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September 30, 2012

Dalton Daily Citizen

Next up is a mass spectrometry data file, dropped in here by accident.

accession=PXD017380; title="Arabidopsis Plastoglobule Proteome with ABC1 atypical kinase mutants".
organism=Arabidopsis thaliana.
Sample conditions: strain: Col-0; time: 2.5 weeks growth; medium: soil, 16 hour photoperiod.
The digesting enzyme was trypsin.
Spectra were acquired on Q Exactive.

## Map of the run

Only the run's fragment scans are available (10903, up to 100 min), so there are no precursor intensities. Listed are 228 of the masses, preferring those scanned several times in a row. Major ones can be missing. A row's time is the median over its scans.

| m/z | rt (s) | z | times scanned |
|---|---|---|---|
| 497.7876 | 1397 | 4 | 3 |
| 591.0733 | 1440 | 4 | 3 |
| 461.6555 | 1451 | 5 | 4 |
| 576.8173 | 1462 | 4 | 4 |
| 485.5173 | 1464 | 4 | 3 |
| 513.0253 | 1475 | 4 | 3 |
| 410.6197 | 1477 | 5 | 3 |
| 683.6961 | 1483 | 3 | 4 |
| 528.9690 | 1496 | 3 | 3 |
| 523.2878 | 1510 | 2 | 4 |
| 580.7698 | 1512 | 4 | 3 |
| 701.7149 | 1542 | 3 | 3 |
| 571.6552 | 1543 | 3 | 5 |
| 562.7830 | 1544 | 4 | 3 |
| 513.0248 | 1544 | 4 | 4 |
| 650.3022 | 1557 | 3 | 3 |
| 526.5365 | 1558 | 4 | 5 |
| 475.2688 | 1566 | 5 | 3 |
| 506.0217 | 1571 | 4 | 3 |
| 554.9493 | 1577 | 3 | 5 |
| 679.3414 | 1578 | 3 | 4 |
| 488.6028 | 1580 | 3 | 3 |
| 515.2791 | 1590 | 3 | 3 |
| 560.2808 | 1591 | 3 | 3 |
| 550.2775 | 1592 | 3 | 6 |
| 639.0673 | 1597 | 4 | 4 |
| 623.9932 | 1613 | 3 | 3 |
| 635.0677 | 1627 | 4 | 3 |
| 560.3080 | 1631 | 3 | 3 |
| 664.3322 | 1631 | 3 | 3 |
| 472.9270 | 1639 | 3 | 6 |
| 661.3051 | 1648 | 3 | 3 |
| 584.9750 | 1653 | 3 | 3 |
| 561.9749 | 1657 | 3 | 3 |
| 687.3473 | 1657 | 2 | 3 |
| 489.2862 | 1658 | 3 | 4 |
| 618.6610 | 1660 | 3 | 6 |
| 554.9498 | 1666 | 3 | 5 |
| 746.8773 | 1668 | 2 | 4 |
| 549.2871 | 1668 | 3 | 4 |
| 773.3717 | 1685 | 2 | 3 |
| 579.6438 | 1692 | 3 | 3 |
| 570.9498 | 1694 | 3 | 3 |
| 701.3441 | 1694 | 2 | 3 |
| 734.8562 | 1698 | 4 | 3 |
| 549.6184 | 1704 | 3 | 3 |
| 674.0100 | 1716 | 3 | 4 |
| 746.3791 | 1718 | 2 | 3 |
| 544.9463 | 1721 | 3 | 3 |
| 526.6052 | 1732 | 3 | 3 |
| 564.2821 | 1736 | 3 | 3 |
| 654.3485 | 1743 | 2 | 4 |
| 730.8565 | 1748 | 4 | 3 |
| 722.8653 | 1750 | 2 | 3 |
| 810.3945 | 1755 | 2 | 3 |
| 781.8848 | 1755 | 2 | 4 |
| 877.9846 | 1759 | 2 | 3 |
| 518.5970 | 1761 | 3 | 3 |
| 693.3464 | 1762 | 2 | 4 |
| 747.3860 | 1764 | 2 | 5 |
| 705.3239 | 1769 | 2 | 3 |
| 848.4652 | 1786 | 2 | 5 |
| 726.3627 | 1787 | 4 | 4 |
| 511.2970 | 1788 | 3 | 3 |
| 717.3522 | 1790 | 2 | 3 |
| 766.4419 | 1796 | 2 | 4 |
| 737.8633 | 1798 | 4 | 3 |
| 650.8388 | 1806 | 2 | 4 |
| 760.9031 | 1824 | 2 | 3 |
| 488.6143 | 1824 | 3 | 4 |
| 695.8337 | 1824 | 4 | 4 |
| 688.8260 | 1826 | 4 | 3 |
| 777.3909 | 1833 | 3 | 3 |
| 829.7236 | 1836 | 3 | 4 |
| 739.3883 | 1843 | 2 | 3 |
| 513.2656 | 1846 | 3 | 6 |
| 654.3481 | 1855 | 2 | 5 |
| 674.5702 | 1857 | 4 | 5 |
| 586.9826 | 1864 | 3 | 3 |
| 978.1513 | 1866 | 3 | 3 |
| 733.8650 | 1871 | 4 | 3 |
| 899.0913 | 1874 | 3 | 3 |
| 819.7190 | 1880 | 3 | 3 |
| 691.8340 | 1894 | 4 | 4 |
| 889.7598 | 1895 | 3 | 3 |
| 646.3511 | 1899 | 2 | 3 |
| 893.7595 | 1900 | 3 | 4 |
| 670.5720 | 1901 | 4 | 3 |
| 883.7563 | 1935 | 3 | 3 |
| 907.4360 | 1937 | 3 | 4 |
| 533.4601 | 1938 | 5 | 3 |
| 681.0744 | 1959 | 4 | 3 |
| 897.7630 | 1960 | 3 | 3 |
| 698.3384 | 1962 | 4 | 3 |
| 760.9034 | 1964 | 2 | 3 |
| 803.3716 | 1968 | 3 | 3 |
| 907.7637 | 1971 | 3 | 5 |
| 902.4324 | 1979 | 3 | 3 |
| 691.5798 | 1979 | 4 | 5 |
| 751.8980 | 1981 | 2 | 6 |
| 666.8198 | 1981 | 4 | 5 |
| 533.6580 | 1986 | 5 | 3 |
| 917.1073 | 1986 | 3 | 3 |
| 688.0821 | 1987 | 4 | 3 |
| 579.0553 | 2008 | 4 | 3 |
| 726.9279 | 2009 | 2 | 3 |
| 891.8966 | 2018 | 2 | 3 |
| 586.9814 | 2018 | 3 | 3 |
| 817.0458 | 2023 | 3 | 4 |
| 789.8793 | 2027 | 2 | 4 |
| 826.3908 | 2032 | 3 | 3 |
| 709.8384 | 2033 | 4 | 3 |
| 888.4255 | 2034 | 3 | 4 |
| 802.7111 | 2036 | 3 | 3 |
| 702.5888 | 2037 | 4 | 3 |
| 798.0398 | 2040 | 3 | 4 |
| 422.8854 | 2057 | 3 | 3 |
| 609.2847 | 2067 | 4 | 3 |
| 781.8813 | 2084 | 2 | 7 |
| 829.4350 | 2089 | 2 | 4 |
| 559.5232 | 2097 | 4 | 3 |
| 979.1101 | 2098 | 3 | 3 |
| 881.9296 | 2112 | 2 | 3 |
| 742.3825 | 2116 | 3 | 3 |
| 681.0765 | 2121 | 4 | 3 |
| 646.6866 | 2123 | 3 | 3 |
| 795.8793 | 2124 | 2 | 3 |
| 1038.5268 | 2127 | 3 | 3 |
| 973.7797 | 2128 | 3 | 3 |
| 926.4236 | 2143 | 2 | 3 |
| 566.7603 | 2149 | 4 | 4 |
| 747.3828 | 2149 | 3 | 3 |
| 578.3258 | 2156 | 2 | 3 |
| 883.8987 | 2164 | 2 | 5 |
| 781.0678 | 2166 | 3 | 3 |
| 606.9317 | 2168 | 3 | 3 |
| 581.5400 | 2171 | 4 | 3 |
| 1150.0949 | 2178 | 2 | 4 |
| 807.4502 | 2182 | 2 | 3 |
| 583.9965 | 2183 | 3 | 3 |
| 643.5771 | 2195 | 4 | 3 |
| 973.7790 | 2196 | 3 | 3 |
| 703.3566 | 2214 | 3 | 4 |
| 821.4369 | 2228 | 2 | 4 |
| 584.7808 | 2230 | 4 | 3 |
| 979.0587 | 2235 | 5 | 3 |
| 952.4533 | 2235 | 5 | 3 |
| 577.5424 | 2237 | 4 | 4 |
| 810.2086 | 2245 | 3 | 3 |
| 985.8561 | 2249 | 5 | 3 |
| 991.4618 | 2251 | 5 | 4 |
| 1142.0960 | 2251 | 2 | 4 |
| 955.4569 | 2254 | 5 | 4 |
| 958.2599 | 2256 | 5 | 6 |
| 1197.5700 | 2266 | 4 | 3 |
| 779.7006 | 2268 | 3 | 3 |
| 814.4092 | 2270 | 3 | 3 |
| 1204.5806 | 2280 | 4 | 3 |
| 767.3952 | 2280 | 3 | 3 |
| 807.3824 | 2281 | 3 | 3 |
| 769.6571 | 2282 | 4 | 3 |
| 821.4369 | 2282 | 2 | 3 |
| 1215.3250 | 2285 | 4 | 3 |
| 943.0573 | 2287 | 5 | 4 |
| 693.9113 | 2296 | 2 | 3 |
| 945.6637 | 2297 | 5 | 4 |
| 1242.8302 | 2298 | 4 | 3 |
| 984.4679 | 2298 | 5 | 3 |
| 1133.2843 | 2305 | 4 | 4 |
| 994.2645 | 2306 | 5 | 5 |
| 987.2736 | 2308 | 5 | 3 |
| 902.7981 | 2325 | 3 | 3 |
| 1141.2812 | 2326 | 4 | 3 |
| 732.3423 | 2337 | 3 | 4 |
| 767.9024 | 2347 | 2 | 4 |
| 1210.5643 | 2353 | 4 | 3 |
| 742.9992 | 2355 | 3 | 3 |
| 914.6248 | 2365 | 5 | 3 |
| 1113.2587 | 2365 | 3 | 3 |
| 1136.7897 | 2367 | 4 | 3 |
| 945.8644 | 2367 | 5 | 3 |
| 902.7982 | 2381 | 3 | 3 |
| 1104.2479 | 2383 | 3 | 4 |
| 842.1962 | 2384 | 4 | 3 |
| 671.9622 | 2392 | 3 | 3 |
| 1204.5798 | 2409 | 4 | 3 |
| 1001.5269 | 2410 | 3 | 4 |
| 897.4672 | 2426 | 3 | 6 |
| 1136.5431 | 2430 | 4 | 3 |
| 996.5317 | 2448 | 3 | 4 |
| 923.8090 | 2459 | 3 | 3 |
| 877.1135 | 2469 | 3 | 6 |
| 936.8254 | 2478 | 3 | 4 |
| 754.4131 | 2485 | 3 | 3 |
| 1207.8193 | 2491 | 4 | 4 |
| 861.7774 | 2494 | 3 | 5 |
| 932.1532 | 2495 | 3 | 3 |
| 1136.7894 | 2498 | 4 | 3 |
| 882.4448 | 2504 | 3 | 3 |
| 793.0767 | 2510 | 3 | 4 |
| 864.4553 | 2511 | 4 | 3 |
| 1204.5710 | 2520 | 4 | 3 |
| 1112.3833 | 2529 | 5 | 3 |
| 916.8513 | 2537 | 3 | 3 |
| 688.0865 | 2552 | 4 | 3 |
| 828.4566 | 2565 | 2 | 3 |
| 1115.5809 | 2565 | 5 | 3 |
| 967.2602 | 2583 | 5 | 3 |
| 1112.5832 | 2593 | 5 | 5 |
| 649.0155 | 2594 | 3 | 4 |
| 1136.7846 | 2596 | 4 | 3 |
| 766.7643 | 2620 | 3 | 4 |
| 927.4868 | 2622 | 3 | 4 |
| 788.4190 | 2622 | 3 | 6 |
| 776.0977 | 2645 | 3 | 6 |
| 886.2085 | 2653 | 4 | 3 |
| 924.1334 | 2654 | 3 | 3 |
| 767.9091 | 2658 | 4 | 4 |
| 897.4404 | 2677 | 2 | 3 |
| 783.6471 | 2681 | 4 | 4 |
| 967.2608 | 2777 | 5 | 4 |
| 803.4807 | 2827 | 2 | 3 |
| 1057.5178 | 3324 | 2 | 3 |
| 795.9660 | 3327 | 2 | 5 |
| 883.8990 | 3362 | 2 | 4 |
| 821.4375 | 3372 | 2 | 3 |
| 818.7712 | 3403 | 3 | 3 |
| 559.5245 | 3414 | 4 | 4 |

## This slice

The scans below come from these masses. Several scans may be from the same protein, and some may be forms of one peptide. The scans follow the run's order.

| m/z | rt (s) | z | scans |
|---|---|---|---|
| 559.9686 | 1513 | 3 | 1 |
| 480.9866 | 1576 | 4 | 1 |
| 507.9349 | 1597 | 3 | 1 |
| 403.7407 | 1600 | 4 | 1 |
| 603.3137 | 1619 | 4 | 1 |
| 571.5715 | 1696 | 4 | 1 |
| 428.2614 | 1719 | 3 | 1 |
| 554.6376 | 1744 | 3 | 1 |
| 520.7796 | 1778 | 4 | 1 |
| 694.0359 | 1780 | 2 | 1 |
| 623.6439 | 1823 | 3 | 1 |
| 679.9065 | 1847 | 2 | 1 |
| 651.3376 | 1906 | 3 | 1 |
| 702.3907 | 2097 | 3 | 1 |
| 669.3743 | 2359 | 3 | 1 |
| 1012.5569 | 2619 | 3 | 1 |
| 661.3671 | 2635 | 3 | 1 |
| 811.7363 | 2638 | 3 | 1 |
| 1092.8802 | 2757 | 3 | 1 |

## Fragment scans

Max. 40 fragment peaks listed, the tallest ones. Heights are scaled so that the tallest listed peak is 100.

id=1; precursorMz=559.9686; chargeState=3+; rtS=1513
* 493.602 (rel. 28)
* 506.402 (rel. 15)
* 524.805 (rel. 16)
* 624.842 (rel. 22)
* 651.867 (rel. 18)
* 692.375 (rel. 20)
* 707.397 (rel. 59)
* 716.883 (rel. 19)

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THE DAILY CITIZEN Prison ministry visits Phoenix High SUBMITTED BY PHOENIX HIGH SCHOOL On Sept. 26, Gretrell Watkins, man- ager of Prison Prevention Ministries of Chattanooga, and Melissa Gustafson, counselor for Prison Prevention Ministries of Chattanooga, visited Phoenix High School (PHS) students to talk about how to make the right choic- es in life and the consequences of mak- ing wrong choices. Prison Prevention Ministries serves more than 80 schools in six districts in Tennessee and Georgia. The first speaker was Kerry Harpster, formerly of Omaha, Neb., and now of Chattanooga. Students heard Harpster speak about how her life had been a four-generation cycle of neglect, sub- stance abuse, physical abuse and sexual abuse. She shared how she was finally able to break away from this cycle of abuse and become a responsible parent to her son. only way out of poverty is education and making the right choices. She said, "You are wonderful. You can be anything, no matter how bad it is right now. There is always hope." Harpster stated, "God saved my life. I was a drug abuser, an alcoholic, and filled with shame about what I had done, but by the grace of God my life was saved." The second speaker was James Harpster told the students that the CONTRIBUTED PHOTO James Hough talks to Phoenix High School students about prison life. Hough, who currently works as a counselor at Prison Prevention Ministries. Hough served 14 years in Rahway State Prison in New Jersey. He explained to the students how he started on his life of crime with one bad choice — the gateway drug mari- juana. From that one step he was soon dealing drugs, stealing money and doing whatever it took to keep the drugs rolling. valuable. Each young person is valu- able. Make something of yourself because no one can take it from you." He stated repeatedly to stay away from anyone doing drugs or anything illegal: "You do not want to get caught up in the prison system." Additionally, he explained how easi- ly girls are talked into drug use and encouraged them to resist peer pressure. He finished up by saying, "Stay away from any loser who just wants to pull you down. Instead, reach for your dreams and make a life that you can look back on with good memories, not regrets." Students, experts recoil at alcohol enema case BY ERIK SCHELZIG Associated Press exploits of a fraternity at the University of Tennessee, the bizarreway of getting drunk is giving parents, administrators and health care workers a new fear. an unruly Tennessee party ended with a student hospital- ized for a dangerously high blood alcohol level, most peo- ple had probably never heard of alcohol enemas. Thanks to the drunken When Alexander "Xander" Broughton, 20, was delivered to the hospital after midnight on Sept. 22, his blood alcohol level was measured at 0.448 percent — nearly six times the intoxication that defines drunken driving in the state. Injuries to his rectum led hos- pital officials to fear he had been sodomized. Police documents show KNOXVILLE — Before bers of the fraternity were uti- lizing rubber tubing inserted into their rectums as a conduit for alcohol," according to a police report. police he remembered partici- pating in a drinking game with fellow members of the Pi Kappa Alpha chapter, he denied having an alcohol enema. Police concluded oth- erwise from evidence they found at the frat house, includ- ing boxes of Franzia Sunset Blush wine. While Broughton told tion of losing control of his bowels and defecating on him- self," according to a university police report that includes photos of the mess left behind in the fraternity house after the party. "He also had no recollec- Broughton did not respond to a cellphone message seek- ing comment on Friday. The university responded that when an officer inter- viewed a fellow fraternity member about what hap- pened, the student said the injuries had been caused by an alcohol enema. "It is believed that mem- the punch lines of YouTube videos, a stunt in a "Jackass" movie and a song by the punk band NOFX called "Party Enema." But Corey Slovis, chairman of department of emergency medicine at Vanderbilt University Medical Center, said actually going through with the deed can have severe consequences. "It's something that offers with swift investigation and a decision Friday to shutter the fraternity until at least 2015. The national Pi Kappa Alpha fraternity organization also accepted the withdrawal of the campus charter. Alcohol enemas have been TODAY'S CITIZEN NAME: Catlin Barton AGE: 26 HOME: Dalton FAMILY: Father, David Barton; mother, Dianne Barton WORK: FSG Bank PLAY: "Any spare time I have I love to spend it with my friends. My friends mean the world to me." SHE SAID: "Laugh as much as you breathe, love as long as you live." no advantages, while at the same time risking someone's life," he said. The procedure bypasses the stomach, accelerating the absorption rate, Slovis said. Pouring the alcohol through a funnel can increase the amount of alcohol consumed because it's hard to gauge how much is going in. "When you're dumping it into your rectum, often via a funnel, one or two ounces seems like such a minuscule amount," he said. Ingesting more can create unconscious- ness quite quickly, he explained. The effects have been fatal in at least one case. An autop- sy performed after the death of a 58-year-old Texas man in 2004 showed he had been given an enema with enough sherry to have a blood alcohol level of 0.47 percent. Negligent homicide charges were later dropped against his wife, who said she gave him the enema. Students walking across campus this week generally responded with sighs and eye rolls when asked about the allegations. "It's like a big joke," said Erica Davis, a freshman from Hendersonville. Morristown, said the details of the case caught him off guard, but not the fact that fraternity members would be overdoing it with alcohol. "It is definitely over the who does that?" Gordon Ray, a senior from "Because done to the university's national reputation was on the mind of several students. "If someone wants to be stupid, then they should do it where it won't affect anyone else," said Marlon Alessandra, freshman from Independence, Va. dinates alcohol and drug abuse prevention strategies at San Diego State University, said alcohol enemas aren't a com- mon occurrence on campuses, though normal consumption still contributes to hundreds of student deaths annually. And many of those can be attrib- uted to reckless attitudes about the consequences of heavy drinking, he said. James E. Lange, who coor- LOTTERYWINNING NUMBERS – FOR SEPT. 29 Georgia: Cash 3 Midday: 1-9-9; Cash 4 Midday: 4-1- 3-9; Georgia Five Midday: 4-6-1-6-7; Cash 3 Evening: 6-4-2; Georgia Five Evening: 9-8-6-9-1 Powerball: 14-18-28-29-57 (8) Tennessee: Cash 3 Midday: 4-2-6, Lucky Sum: 12 Cash 4 Midday: 8-6-6-5, Lucky Sum: 25 Cash 3 Evening: 7-2-1, Lucky Sum: 10 Cash 4 Evening: 1-1-3-2, Lucky Sum: 7 The Daily Citizen Call (706)217-NEWS Subscribe to Open & Ready for Fall Fun! Wednesday thru Sunday 9am-6pm Lots of Fun For The Whole Family! First and second grade classmates in Learning Tree Elementary School commemorated Patriot's Day and Constitution Week by learning the history and significance of the American flag. They created a mock-up of today's flag had the original tradition of adding a star and a stripe for each new state – it covered and entire door. Pictured with their teacher, Mrs. Dorn (back row) are, from left to right (front row), Devantae, Kerim, Abraham, Gami, and Natalie, as well as (middle row), Kenneth, Hayden, Hannah, Sophia, Maddie, and Dawsyn. 131878 Freeman Springs Cornhole Tournament September 29th • Registration 11am | First Toss 1pm •Ms. Fall Harvest Pageant •Crafters •Cloggers •Antique Tractors •Music •ALotMore... Antique Tractor Show and Craft Fair October 6th • 9am-6pm 3895 Freeman Springs Road, Rocky Face, Georgia • 706-673-4090 www.freemanspringsfarm.com 131017 family support but made the wrong choices, and therefore suffered the con- sequences — losing 14 years of his life. After he was released from prison and placed on probation, Hough decided that if he was to have a life free from drugs and bad influences he would have to leave behind his old life in New Jersey and start fresh. He moved to Atlanta, married, and started being the man he knew he could be — a good Christian man and a good role model for young people. He knew God had a plan for his life. Hough told the students, "You are Hough said he had good parents and Sunday, September 30, 2012 3A AREA ARRESTS 37, 6953 Bells Ferry Road, Acworth, was placed on hold for Immigration and Customs Enforcement Friday at the Whitfield County jail. • Mark Ernest Drost, 35, 1806 Shadow Lane 7, Dalton, was charged Friday by the Dalton Police Department with felony theft by deception and criminal attempt to commit a felony. • Jeni Lee Hedge, 30, 967 • Juan Cerano-Montez, Smyrna Spring Place Road, Chatsworth, was charged Friday by the Murray County Sheriff's Office with theft by receiving stolen property. • Katherine Wanetta Hiller, 40, 353 E. Third Ave., Chatsworth, was charged Friday by the Eton Police Department with possession of drug-related objects. • Sergio Lizaola, 25, 505 109 Stonehenge Drive, Chatsworth, was charged Friday by the Murray County Sheriff's Office with posses- sion of methamphetamine, burglary, criminal trespass, entering an automobile and parole violation. • Toni Whaley, 46, 3989 Standing Road, Dalton, was charged Friday by the Georgia State Patrol with drugs not in original contain- er, DUI, and two counts of failure to maintain lane. • John Doug Groves Jr., was charged Friday by the Dalton Police Department with possession and use of drug-related objects. • Lisa Ann Walters, 40, Buddy Drive, Dalton, was charged Friday by the Whitfield County Sheriff's Office with aggravated assault and driving with a suspended or revoked license. • Angela Dawn Loughridge, 38, 109 Stonehenge Drive, Chatsworth, was charged Friday by the Chatsworth Police Department with bur- glary, criminal trespass and entering an automobile. • Jennifer Laura Pierce, 29, 1210 Ludie St., Dalton, 54, 159 Ledford Road, Crandall, was charged Saturday by the Eton Police Department with DUI and possession of less than one ounce of marijuana. • Tommie Lee McCully Jr., 40, 4111 W. Parliament Drive, Cohutta, was charged Saturday by the Dalton Police Department with DUI. • Joseph Charles Mingle, 25, 288 Holcomb Road, Dalton, was charged Saturday by the Georgia State Patrol with aggravated assault, DUI, DUI-endanger- ing a child, driving with a suspended or revoked license, obstruction of dri- ver's view and failure to maintain lane. Read The Daily Citizen online www.daltonnow.com top," said Ray. "But it doesn't surprise me, I don't guess." The harm the news has Boutique & Tanning Tobi & Jackie Weaver, Owners 50% OFF All Jeans All Summer Merchandise 50% OFF CELLO u BUCKLE New Fall Merchandise In Stock New Bulbs in All Beds Buy 1 Month Get 1 Week FREE Spray on Tan Package Deals Store Hours: M-Th 9-8, Fri. 9-6, Sat. 9-5 (706) 529-4548 1405 Cleveland Hwy. (Formally Dazzle) Pumpkins Birthday Parties Cornmaze Hay Rides Upcoming Events Glitz &Glamour 131661